Hubble features a 2.4-meter (7.9 ft) mirror, and its four main instruments observe in the ultraviolet, visible, and near infrared regions of the electromagnetic spectrum. Hubble’s orbit outside the distortion of Earth’s atmosphere allows it to take extremely high-resolution images with substantially lower background light than ground-based telescopes. It has recorded some of the most detailed visible light images, allowing a deep view into space. Many Hubble observations have led to breakthroughs in astrophysics, such as determining the rate of expansion of the universe.
The Hubble telescope was built by the United States space agency NASA with contributions from the European Space Agency. The Space Telescope Science Institute (STScI) selects Hubble’s targets and processes the resulting data, while the Goddard Space Flight Center controls the spacecraft. Space telescopes were proposed as early as 1923. Hubble was funded in the 1970s, with a proposed launch in 1983, but the project was beset by technical delays, budget problems, and the Challenger disaster (1986). It was finally launched by Space Shuttle Discovery in 1990, but its main mirror had been ground incorrectly and created a spherical aberration, compromising the telescope’s capabilities. The optics were corrected to their intended quality by a servicing mission in 1993. – Wikipedia
The effectiveness of The Hubble Space telescope has been greatly enhanced by the development of computer technology and modern digital imaging. The Hubble telescope can stay trained on very distant objects, even as everything in the universe keeps moving as tremendous speed, gather the faintest of traces of light, concentrate that light, which is then processed by computers and transmitted to earth bases. Since this telescope is located in space, there is no degradation or distortion of the images caused by their passing through the atmosphere.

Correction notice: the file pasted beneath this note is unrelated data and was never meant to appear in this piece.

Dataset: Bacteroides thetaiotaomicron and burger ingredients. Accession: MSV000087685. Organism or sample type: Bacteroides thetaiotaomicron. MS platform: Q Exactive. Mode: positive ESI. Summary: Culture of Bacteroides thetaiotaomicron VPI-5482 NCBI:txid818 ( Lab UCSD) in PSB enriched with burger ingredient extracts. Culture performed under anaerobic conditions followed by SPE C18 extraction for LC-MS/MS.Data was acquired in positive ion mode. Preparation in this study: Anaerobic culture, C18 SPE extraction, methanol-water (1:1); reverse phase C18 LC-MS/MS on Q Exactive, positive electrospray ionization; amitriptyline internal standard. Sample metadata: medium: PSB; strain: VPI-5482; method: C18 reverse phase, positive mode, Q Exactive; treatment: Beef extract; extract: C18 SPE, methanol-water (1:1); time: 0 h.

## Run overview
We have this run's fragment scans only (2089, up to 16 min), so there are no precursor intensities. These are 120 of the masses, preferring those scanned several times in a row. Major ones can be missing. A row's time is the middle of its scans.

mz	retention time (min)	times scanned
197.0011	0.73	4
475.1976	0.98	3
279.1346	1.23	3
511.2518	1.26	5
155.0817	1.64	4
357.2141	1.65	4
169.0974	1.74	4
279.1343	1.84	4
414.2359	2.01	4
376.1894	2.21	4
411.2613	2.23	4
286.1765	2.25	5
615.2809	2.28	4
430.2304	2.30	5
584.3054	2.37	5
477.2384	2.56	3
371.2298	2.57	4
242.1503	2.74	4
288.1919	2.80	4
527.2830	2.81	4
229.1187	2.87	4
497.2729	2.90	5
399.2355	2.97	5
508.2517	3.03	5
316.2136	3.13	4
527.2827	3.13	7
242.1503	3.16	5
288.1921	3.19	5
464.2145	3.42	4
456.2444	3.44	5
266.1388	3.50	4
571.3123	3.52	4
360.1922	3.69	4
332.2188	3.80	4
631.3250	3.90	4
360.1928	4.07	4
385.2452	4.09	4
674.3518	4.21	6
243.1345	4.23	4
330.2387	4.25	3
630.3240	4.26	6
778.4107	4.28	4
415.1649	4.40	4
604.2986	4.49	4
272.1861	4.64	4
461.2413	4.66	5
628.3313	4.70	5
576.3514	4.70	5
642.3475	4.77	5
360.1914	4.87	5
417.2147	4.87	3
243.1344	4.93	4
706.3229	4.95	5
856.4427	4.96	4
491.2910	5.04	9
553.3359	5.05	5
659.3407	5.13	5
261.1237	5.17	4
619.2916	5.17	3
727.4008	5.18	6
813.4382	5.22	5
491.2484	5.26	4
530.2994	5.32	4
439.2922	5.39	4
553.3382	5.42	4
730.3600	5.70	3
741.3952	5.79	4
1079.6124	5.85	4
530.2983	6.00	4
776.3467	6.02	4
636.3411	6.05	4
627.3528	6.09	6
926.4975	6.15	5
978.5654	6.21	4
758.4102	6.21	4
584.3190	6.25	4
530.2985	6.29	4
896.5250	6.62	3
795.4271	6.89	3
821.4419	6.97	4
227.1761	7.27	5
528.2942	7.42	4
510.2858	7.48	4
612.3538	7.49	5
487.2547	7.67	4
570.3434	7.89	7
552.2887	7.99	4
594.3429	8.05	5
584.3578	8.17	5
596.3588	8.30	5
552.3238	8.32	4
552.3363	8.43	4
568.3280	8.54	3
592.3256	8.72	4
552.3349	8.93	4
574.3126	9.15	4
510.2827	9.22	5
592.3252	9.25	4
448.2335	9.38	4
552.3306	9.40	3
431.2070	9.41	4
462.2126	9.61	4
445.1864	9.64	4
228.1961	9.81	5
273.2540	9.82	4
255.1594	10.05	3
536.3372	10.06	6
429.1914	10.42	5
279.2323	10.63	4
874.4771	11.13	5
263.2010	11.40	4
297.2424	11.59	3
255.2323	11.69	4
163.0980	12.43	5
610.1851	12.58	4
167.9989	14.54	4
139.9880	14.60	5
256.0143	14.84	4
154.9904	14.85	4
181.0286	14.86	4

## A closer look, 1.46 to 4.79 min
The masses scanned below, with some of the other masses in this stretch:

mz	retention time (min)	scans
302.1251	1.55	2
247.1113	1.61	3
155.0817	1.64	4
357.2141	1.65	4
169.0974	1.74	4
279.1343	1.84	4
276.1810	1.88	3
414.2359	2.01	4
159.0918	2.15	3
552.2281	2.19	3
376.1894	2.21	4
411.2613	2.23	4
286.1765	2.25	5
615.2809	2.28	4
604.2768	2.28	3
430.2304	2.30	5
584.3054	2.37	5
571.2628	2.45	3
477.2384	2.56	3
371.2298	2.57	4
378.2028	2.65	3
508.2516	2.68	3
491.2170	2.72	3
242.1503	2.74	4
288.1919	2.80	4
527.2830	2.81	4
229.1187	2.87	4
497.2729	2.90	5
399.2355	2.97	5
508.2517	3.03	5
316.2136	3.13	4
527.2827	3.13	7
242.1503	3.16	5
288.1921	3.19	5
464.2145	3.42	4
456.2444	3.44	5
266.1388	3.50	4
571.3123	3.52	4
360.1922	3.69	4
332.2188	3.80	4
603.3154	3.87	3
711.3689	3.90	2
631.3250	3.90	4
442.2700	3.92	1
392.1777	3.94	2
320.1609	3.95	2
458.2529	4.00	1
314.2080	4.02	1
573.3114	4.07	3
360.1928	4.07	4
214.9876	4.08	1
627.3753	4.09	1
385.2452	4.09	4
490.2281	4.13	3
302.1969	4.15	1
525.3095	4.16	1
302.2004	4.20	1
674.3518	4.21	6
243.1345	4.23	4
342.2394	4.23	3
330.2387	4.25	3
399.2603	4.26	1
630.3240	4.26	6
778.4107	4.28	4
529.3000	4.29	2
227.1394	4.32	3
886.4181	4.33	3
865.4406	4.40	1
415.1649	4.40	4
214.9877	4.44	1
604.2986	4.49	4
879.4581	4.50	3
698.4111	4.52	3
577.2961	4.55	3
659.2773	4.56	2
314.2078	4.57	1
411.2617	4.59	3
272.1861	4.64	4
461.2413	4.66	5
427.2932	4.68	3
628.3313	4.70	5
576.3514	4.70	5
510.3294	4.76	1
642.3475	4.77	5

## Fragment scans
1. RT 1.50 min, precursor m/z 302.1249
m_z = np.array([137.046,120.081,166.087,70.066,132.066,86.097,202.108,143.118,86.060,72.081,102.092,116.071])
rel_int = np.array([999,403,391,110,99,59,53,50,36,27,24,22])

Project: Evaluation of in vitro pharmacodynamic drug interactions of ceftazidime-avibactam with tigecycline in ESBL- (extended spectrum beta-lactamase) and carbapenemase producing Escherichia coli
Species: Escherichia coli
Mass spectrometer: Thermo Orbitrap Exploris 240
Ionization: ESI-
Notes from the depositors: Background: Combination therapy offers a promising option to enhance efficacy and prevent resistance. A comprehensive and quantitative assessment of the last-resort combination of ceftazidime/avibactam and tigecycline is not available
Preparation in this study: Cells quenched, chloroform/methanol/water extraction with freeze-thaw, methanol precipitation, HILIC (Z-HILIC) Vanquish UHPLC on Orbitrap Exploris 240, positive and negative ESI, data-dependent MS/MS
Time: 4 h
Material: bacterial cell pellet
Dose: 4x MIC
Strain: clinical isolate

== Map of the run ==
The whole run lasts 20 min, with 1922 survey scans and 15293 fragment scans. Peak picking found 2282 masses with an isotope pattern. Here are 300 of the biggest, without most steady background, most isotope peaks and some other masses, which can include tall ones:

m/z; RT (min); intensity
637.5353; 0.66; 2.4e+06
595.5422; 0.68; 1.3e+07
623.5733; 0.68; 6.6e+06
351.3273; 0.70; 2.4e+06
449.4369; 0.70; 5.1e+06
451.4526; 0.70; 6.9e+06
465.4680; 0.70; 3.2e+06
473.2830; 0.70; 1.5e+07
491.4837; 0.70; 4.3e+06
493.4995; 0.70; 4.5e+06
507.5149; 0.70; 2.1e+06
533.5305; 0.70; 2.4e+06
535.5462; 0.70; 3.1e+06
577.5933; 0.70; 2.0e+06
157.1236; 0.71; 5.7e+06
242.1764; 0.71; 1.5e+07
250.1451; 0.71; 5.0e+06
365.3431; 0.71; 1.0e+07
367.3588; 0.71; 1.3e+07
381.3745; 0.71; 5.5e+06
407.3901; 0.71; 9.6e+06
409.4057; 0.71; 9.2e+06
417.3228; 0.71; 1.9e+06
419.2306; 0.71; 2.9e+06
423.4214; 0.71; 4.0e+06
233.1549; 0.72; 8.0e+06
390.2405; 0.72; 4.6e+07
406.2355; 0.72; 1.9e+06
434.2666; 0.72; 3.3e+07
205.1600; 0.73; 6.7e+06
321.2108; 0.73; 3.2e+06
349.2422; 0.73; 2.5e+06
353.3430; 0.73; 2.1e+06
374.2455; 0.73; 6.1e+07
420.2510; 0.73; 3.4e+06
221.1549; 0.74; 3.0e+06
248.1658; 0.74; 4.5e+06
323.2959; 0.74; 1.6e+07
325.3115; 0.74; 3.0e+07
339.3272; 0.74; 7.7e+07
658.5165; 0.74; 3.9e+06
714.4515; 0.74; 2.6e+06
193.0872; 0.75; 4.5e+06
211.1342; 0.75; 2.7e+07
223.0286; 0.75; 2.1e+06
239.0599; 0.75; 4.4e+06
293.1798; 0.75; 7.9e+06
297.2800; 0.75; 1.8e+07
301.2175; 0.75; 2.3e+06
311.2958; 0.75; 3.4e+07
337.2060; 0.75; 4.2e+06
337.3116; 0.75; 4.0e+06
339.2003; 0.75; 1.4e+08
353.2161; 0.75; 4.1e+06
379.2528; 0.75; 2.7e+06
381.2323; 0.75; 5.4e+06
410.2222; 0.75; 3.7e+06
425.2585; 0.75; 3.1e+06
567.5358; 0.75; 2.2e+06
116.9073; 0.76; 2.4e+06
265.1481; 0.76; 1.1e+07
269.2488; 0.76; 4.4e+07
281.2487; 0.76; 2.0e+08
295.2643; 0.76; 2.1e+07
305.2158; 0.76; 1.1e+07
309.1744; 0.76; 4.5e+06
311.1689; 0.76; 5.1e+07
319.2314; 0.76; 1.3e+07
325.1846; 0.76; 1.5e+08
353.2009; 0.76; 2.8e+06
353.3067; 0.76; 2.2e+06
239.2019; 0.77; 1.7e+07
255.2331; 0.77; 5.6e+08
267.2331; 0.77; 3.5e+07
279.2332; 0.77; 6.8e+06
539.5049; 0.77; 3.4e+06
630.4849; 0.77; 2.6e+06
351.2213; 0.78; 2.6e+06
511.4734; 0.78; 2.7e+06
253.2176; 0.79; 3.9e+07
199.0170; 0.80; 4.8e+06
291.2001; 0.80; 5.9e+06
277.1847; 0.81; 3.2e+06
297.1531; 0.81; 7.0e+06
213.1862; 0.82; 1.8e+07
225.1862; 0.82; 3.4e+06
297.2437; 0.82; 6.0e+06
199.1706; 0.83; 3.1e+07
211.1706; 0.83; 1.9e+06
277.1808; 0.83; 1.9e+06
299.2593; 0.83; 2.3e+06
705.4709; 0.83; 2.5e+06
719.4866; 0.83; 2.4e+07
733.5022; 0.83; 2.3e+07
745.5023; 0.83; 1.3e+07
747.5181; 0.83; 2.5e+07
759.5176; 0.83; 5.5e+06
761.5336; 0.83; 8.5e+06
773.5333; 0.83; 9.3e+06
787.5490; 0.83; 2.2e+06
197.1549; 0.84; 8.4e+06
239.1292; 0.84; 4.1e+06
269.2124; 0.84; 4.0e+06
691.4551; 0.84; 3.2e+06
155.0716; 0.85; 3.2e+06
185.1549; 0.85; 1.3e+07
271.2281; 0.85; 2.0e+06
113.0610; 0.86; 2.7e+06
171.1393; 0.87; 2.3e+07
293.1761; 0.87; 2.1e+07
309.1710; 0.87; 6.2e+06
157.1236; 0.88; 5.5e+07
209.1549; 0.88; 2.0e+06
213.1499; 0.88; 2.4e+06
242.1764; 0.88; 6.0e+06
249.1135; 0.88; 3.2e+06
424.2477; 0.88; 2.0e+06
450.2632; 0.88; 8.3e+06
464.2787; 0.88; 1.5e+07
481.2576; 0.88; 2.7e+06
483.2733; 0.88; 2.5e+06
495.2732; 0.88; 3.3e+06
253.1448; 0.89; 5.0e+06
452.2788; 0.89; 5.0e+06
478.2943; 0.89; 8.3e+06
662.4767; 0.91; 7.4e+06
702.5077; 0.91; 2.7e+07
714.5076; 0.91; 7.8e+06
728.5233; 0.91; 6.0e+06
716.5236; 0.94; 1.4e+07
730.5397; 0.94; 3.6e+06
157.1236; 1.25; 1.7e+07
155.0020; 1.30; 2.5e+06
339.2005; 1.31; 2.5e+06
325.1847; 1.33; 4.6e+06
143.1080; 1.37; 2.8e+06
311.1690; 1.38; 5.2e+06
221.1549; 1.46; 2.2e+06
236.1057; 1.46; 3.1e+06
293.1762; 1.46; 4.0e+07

Nowadays, there are many more ways of studying the universe in addition to optical telescopes. Visible light, after all, is just one small part of the entire spectrum of radiation. But humans are creatures who depend to a great deal on visual information – on what we see. So photographs of the universe taken by the Hubble are tremendously exciting and impressive and are stimulating our imagination regarding the vastness and awe-inspiring beauty of the universe.
Are the colors of Hubble images “real?”
There are no natural color cameras aboard Hubble and there never have been. The optical cameras on board have all been digital CCD cameras, which take images as grayscale pixels but use colored filters to isolate different colors in each image.
Sometimes the color in the images is as natural as possible. However, the color given to the images is not just artistic embellishment. The images are, indeed, downloaded as black and white, and color is added for a number of different reasons — for example, to show the location of chemical elements and highlight features so subdued that the human eye cannot see them.
For more information, read the Meaning of Color, which explains in detail how color is added to images.
Who knows to what degree humans are going to be leaving Planet Earth in the future and venturing out into the solar system, or perhaps beyond? But whatever the answer, there is no doubt that photographs of the universe taken by cameras such as those of the Hubble Space Telescope will be part of the inspiration for this kind of future exploration.